Anti-Immigration Sentiment: Still Not About Crime.

The arguments in favor of Arizona's draconian immigration law have already been debunked. Arizona isn't being overwhelmed by the undocumented because the undocumented population is decreasing. Crime in the U.S. is down, crime in Arizona is down "dramatically." There is no spillover violence from the border -- in fact the top four big cities with the lowest crime rates are all along the border. The federal government hasn't done "nothing"; it's deporting people in numbers higher than anything seen during the Bush administration. So there's very little empirical evidence to support the idea that Arizona is being overwhelmed by an illegal immigrant crime wave, because it isn't.

In Georgia, another draconian measure is being considered that again proves that anti-immigrant sentiment has nothing to do with crime at all. From Jessica Calefati at Mother Jones:

Georgia's Board of Regents joined the national debate on illegal immigration this week by announcing plans for its public colleges to review every student's immigration status and identify those who are undocumented, the Atlanta Journal Constitution reports. While illegal immigrants are allowed to attend Georgia's public colleges, they aren't allowed to enroll at the less expensive in-state tuition rate. And because undocumented students can't work legally, the higher out-of-state tuition rate is something most can't afford.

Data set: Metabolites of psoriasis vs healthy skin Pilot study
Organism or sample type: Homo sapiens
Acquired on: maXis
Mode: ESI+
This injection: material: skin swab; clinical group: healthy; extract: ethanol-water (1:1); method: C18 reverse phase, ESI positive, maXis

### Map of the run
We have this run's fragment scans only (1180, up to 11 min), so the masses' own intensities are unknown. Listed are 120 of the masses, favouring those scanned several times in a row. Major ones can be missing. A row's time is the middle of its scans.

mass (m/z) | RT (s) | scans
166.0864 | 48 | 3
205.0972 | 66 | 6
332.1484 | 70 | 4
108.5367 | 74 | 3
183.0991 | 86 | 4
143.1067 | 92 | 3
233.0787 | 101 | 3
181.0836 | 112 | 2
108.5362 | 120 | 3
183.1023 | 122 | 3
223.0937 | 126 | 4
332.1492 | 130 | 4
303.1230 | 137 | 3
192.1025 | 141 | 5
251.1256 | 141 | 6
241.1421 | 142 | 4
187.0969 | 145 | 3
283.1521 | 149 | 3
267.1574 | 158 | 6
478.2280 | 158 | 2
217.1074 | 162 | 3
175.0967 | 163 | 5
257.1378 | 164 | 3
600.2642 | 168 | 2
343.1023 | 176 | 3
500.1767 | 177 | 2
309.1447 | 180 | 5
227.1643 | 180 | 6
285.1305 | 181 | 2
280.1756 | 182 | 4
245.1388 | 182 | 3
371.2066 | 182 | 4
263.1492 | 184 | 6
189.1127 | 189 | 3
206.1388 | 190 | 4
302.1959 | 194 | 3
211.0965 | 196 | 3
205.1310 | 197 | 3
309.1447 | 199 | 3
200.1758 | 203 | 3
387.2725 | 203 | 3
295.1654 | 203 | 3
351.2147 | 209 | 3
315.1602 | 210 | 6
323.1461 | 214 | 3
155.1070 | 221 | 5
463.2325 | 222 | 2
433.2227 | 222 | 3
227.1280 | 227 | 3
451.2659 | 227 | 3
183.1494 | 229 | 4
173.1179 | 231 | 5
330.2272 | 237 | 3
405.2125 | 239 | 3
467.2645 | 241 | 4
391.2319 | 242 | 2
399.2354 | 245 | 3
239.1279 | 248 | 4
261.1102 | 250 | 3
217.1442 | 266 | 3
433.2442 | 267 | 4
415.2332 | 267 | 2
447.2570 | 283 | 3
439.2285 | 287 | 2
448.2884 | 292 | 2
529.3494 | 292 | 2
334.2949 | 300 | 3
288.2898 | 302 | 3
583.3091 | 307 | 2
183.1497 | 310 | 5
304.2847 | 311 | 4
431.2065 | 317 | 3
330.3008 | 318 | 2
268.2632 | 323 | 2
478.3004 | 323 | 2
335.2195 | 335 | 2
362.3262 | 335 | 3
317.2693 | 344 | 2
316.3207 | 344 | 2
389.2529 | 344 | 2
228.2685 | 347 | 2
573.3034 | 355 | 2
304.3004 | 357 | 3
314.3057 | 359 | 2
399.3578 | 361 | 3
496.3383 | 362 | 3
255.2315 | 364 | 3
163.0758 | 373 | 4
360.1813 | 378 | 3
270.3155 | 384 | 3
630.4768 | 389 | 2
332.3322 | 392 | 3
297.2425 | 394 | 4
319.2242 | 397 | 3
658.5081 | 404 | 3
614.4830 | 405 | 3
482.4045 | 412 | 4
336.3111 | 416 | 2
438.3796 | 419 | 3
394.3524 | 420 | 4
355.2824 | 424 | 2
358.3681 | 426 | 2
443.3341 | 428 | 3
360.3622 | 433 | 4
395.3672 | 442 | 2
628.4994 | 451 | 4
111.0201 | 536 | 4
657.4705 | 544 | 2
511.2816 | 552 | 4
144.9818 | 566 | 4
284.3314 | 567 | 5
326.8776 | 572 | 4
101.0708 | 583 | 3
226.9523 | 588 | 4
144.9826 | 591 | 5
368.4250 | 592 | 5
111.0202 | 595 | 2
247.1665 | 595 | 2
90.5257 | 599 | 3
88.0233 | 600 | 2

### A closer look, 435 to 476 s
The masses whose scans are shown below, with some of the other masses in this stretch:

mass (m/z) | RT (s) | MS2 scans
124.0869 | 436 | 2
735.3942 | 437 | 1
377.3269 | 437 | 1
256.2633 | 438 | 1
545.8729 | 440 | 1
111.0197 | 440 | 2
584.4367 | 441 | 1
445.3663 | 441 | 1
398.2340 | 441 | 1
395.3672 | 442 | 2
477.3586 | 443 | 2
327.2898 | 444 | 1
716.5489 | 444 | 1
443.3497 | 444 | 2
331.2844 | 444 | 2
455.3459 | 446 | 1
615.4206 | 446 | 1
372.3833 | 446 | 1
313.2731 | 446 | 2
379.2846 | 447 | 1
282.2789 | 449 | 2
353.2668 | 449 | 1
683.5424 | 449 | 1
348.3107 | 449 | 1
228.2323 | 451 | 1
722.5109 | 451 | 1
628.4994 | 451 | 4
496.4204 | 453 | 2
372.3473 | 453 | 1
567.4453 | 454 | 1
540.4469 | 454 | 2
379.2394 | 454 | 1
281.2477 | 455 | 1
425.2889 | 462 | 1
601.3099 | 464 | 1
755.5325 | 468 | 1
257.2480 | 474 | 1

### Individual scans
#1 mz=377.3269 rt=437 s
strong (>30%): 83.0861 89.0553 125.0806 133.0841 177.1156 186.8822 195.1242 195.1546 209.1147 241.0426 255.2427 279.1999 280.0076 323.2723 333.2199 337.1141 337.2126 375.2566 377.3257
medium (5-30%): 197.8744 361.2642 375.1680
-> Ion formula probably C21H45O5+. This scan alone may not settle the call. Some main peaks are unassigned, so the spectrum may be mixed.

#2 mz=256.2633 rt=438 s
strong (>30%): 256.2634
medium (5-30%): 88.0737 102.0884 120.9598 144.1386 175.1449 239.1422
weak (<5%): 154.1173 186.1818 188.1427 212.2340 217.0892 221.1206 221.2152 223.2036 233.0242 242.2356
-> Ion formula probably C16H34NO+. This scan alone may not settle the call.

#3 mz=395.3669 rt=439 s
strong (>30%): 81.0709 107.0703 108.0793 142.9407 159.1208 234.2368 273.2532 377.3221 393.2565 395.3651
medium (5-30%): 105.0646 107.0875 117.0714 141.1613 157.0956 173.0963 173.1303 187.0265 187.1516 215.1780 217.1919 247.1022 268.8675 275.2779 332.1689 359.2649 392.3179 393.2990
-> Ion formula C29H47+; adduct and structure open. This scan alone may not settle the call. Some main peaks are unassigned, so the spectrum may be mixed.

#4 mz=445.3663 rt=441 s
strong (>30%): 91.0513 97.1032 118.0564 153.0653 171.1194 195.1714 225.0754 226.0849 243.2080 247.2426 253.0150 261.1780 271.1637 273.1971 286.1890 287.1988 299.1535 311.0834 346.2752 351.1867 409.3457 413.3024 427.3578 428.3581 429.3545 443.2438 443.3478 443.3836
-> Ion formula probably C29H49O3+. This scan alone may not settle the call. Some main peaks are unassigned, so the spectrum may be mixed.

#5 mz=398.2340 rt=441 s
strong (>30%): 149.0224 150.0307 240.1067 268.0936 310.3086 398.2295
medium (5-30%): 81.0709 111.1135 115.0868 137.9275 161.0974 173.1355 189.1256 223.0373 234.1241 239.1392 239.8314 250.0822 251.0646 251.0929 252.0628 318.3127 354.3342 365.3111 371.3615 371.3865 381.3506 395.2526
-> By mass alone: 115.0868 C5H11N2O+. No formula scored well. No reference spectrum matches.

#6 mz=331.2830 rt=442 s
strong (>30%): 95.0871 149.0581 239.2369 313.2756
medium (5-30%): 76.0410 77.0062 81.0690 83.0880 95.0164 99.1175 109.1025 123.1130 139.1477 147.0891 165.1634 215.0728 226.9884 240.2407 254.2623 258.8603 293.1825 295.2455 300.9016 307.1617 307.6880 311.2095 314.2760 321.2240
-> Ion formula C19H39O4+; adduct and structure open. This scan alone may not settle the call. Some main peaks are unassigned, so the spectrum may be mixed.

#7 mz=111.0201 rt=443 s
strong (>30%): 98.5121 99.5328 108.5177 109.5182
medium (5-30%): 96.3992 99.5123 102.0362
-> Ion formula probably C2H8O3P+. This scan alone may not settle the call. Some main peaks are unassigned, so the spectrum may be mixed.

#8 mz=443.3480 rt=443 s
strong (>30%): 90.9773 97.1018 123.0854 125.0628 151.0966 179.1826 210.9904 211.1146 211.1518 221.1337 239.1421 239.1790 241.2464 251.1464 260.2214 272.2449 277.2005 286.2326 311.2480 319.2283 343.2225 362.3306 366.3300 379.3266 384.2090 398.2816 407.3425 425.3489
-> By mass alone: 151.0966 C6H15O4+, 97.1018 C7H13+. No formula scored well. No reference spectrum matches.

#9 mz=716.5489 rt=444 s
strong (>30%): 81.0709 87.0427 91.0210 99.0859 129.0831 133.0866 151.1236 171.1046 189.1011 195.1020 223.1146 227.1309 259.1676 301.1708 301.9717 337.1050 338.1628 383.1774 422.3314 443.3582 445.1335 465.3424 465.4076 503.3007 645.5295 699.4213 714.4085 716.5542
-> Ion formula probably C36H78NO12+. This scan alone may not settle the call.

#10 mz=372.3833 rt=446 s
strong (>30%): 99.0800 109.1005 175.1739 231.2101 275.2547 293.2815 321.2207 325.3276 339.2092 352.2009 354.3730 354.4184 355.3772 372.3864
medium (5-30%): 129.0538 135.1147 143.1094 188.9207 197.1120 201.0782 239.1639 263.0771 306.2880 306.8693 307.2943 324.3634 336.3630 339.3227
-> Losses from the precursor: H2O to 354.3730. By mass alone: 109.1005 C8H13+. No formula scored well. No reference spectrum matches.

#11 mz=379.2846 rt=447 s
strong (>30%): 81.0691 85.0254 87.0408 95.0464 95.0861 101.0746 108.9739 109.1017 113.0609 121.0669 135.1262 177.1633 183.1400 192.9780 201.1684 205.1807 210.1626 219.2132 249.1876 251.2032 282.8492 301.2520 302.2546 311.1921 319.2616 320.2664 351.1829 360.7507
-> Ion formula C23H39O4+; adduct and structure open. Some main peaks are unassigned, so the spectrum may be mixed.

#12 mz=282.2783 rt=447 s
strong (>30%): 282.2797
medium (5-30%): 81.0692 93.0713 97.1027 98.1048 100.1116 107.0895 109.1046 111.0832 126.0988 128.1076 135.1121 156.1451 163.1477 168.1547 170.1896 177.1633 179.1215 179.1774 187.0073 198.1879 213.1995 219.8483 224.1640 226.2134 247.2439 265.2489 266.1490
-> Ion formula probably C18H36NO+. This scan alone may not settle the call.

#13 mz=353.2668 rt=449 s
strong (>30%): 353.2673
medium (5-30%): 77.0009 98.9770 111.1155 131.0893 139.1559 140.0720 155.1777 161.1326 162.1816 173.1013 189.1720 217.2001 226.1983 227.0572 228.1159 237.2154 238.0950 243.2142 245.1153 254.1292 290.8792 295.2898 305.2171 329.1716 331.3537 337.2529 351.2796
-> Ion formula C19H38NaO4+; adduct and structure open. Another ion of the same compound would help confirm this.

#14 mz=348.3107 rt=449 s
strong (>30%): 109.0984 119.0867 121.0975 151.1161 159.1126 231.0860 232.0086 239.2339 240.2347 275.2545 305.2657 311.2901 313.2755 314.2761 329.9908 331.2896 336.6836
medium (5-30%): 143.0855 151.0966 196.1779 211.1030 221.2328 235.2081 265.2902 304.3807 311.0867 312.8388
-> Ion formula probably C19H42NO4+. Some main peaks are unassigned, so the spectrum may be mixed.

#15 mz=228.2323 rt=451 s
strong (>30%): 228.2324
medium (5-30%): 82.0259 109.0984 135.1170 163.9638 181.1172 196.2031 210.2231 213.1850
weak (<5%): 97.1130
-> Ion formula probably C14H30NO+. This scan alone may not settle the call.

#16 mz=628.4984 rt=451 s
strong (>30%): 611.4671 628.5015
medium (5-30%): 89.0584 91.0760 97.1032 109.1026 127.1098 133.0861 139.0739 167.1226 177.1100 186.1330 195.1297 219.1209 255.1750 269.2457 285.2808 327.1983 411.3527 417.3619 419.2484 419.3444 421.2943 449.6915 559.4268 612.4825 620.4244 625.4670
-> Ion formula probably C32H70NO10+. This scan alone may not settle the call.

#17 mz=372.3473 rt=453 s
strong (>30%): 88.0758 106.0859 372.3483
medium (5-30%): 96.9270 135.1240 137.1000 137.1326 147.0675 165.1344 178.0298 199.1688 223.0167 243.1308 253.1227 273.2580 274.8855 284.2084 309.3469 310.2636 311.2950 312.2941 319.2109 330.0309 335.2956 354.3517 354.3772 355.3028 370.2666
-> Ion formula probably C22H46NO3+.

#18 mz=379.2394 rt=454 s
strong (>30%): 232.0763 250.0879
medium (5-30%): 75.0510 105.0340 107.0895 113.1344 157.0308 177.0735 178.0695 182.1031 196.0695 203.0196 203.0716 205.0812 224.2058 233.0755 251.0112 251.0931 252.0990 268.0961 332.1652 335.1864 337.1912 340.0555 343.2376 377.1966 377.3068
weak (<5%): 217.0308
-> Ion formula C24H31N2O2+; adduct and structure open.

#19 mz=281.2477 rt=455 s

This effort cannot plausibly be directed at criminals. It is directed at those immigrants who are productive members of American society but also happen to be undocumented, including those whose only crime was being brought here by their parents when they were children. The people being targeted by this law aren't committing crimes--they're trying to get an education so they can make something of themselves. In other words, it's targeted at the kind of immigrants anti-immigration activists claim they want.

The idea that people are concerned about illegal immigration because of crime is a myth. People are being motivated by something else, and while I'm not comfortable speculating about what that is, the big story here is the degree to which anti-immigrant sentiment has absolutely nothing to do with crime.

-- A. Serwer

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